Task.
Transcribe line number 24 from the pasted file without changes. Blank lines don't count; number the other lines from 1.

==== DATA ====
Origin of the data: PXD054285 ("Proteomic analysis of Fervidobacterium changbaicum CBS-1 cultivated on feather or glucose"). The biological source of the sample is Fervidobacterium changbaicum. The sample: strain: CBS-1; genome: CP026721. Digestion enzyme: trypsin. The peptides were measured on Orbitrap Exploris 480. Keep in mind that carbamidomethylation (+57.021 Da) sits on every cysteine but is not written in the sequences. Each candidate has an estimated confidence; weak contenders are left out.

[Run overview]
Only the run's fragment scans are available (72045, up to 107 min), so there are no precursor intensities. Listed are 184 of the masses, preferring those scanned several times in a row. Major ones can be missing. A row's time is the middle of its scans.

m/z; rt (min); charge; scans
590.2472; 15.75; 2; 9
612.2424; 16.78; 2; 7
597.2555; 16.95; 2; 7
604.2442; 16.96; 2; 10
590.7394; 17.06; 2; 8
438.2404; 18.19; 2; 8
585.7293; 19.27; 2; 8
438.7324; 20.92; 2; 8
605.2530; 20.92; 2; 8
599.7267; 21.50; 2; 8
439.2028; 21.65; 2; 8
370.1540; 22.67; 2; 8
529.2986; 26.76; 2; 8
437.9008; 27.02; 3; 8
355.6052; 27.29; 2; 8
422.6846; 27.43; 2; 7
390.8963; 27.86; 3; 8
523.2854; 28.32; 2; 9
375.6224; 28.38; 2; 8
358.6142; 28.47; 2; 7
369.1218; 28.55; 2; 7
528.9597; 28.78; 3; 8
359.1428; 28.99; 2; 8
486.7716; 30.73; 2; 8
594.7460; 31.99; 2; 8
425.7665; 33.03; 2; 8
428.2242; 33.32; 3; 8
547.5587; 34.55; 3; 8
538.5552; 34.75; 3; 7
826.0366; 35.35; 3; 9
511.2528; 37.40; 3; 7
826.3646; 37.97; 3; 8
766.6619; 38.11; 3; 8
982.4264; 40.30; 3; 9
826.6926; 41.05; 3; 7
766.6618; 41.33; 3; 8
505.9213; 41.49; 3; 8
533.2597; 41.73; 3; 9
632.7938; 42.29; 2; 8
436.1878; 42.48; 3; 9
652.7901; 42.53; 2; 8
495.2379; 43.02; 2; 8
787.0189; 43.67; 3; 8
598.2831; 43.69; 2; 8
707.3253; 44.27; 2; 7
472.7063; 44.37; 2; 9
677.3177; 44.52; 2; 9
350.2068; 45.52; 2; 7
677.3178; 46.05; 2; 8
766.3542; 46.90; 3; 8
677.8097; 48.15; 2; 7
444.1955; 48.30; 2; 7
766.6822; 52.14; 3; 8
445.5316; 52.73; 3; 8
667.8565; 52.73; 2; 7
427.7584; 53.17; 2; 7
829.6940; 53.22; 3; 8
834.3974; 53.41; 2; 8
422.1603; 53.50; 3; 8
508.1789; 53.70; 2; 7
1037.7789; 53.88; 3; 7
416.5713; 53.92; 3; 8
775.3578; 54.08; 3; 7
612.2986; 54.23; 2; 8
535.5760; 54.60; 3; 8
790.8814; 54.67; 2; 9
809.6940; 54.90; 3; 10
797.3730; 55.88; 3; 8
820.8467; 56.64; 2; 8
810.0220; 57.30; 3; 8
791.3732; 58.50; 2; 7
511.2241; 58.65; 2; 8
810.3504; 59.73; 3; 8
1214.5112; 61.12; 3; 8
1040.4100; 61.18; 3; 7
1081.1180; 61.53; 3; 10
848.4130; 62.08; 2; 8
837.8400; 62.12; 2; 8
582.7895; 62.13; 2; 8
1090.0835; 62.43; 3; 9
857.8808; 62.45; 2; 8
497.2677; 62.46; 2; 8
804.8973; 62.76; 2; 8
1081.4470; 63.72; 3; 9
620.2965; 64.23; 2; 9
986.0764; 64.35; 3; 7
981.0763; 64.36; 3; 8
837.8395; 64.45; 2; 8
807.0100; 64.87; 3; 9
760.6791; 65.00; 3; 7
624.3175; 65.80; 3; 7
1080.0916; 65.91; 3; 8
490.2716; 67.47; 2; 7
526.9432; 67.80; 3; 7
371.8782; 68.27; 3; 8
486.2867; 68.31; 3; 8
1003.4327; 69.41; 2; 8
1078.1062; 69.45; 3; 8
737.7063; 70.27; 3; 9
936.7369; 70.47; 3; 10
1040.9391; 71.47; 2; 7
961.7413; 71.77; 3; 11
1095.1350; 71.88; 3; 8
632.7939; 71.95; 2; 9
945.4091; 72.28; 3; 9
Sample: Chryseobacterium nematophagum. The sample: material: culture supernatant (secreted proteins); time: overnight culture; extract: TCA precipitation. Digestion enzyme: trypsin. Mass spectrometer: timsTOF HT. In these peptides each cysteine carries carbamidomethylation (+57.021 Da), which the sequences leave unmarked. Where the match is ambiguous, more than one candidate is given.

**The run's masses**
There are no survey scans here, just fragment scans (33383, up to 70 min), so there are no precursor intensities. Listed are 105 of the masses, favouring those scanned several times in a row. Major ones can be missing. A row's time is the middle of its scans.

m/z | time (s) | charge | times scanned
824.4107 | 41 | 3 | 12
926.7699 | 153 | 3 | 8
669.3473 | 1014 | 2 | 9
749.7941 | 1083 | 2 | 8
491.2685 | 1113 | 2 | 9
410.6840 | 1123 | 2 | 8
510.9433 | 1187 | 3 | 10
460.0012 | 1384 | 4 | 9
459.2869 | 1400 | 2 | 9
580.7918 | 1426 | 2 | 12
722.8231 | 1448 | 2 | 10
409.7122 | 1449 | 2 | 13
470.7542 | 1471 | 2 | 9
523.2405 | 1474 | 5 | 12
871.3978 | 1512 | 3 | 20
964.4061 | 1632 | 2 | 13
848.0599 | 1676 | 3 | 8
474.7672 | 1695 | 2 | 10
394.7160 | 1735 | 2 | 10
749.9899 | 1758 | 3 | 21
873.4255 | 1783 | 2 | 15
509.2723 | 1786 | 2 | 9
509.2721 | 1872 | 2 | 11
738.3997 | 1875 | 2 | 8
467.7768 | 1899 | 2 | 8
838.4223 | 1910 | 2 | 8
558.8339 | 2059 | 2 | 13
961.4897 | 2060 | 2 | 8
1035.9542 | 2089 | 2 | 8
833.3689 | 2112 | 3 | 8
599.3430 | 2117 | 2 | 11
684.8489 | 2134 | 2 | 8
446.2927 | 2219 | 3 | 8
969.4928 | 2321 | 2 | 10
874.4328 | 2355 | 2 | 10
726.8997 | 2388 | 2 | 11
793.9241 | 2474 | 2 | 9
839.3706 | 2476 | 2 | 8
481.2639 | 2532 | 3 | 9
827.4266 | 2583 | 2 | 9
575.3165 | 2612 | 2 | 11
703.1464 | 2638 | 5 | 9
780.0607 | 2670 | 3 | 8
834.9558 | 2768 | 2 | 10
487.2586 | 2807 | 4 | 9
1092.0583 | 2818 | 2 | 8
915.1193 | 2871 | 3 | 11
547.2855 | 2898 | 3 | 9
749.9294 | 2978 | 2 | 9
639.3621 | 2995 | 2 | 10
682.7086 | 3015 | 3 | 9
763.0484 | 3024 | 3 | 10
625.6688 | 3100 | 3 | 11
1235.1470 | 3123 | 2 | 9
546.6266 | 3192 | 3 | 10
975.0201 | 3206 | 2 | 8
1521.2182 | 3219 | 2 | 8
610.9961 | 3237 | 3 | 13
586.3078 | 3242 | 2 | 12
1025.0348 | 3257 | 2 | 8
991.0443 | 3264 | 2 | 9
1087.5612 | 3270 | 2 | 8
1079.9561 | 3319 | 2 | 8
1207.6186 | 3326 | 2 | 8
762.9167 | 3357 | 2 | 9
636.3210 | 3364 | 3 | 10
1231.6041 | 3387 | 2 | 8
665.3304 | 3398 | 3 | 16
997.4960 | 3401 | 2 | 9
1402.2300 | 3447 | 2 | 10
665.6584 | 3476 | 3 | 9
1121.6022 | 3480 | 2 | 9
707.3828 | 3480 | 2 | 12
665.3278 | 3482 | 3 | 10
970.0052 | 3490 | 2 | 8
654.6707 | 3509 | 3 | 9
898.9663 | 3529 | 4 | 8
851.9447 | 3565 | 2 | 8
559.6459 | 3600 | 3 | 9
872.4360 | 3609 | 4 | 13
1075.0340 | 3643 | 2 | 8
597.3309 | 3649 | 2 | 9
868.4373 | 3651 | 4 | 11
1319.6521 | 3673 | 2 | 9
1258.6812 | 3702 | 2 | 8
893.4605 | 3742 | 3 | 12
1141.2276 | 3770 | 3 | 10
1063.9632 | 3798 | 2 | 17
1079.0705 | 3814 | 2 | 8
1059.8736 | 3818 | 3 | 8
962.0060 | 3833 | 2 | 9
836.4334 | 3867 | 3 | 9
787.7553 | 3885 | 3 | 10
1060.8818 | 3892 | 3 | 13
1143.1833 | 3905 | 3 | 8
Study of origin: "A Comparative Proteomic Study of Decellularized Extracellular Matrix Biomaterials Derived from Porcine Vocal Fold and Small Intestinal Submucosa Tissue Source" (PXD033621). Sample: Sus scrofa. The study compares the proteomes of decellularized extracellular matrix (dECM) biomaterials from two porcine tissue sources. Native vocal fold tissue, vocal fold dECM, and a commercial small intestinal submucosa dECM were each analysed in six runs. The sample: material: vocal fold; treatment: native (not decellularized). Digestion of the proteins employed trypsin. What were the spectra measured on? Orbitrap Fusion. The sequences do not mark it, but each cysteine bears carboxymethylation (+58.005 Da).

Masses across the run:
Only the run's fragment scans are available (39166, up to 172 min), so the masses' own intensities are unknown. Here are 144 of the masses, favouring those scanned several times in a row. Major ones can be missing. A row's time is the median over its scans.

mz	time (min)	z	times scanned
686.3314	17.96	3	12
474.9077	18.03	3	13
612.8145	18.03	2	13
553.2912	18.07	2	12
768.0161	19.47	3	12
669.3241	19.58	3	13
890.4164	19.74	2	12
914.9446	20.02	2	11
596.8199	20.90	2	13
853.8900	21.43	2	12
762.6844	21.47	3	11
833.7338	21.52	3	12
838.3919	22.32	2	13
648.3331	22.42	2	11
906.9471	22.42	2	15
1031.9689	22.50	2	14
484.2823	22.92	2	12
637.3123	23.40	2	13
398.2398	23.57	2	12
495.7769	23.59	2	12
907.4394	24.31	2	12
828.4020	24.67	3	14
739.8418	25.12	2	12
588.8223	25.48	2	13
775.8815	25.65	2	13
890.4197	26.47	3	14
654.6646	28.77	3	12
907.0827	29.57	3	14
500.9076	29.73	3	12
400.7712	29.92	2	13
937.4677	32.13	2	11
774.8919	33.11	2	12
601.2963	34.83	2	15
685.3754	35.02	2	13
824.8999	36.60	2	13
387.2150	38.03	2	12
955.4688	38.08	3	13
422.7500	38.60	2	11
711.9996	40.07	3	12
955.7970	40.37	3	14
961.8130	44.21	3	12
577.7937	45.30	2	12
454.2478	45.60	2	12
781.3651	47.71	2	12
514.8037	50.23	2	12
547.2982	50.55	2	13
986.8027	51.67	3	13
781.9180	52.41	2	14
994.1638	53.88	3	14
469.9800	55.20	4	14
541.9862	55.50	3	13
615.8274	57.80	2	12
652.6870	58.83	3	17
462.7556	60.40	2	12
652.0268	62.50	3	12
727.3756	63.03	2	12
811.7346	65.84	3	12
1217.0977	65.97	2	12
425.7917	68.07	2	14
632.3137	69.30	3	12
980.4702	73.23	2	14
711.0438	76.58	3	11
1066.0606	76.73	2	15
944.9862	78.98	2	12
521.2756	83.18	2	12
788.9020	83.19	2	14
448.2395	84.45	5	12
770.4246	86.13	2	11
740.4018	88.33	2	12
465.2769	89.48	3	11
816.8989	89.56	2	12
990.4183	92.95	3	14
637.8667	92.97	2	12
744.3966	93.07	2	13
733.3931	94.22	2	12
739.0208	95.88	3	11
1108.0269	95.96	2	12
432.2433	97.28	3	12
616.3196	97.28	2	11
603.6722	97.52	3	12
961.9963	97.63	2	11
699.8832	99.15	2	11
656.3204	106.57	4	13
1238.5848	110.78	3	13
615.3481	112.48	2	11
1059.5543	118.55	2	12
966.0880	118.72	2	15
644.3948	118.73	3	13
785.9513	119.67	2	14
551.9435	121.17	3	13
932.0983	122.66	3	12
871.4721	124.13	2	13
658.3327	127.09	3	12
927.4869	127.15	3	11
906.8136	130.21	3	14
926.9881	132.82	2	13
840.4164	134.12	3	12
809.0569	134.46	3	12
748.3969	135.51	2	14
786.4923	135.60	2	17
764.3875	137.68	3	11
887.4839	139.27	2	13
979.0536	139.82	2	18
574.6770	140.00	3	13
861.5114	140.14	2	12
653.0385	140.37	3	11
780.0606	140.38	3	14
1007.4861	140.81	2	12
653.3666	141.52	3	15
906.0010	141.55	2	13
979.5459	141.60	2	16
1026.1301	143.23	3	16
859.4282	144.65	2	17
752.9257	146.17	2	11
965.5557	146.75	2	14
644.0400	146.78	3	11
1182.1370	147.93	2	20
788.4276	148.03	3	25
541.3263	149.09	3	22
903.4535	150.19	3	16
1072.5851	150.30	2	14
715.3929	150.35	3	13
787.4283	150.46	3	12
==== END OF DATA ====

358.6142; 28.47; 2; 7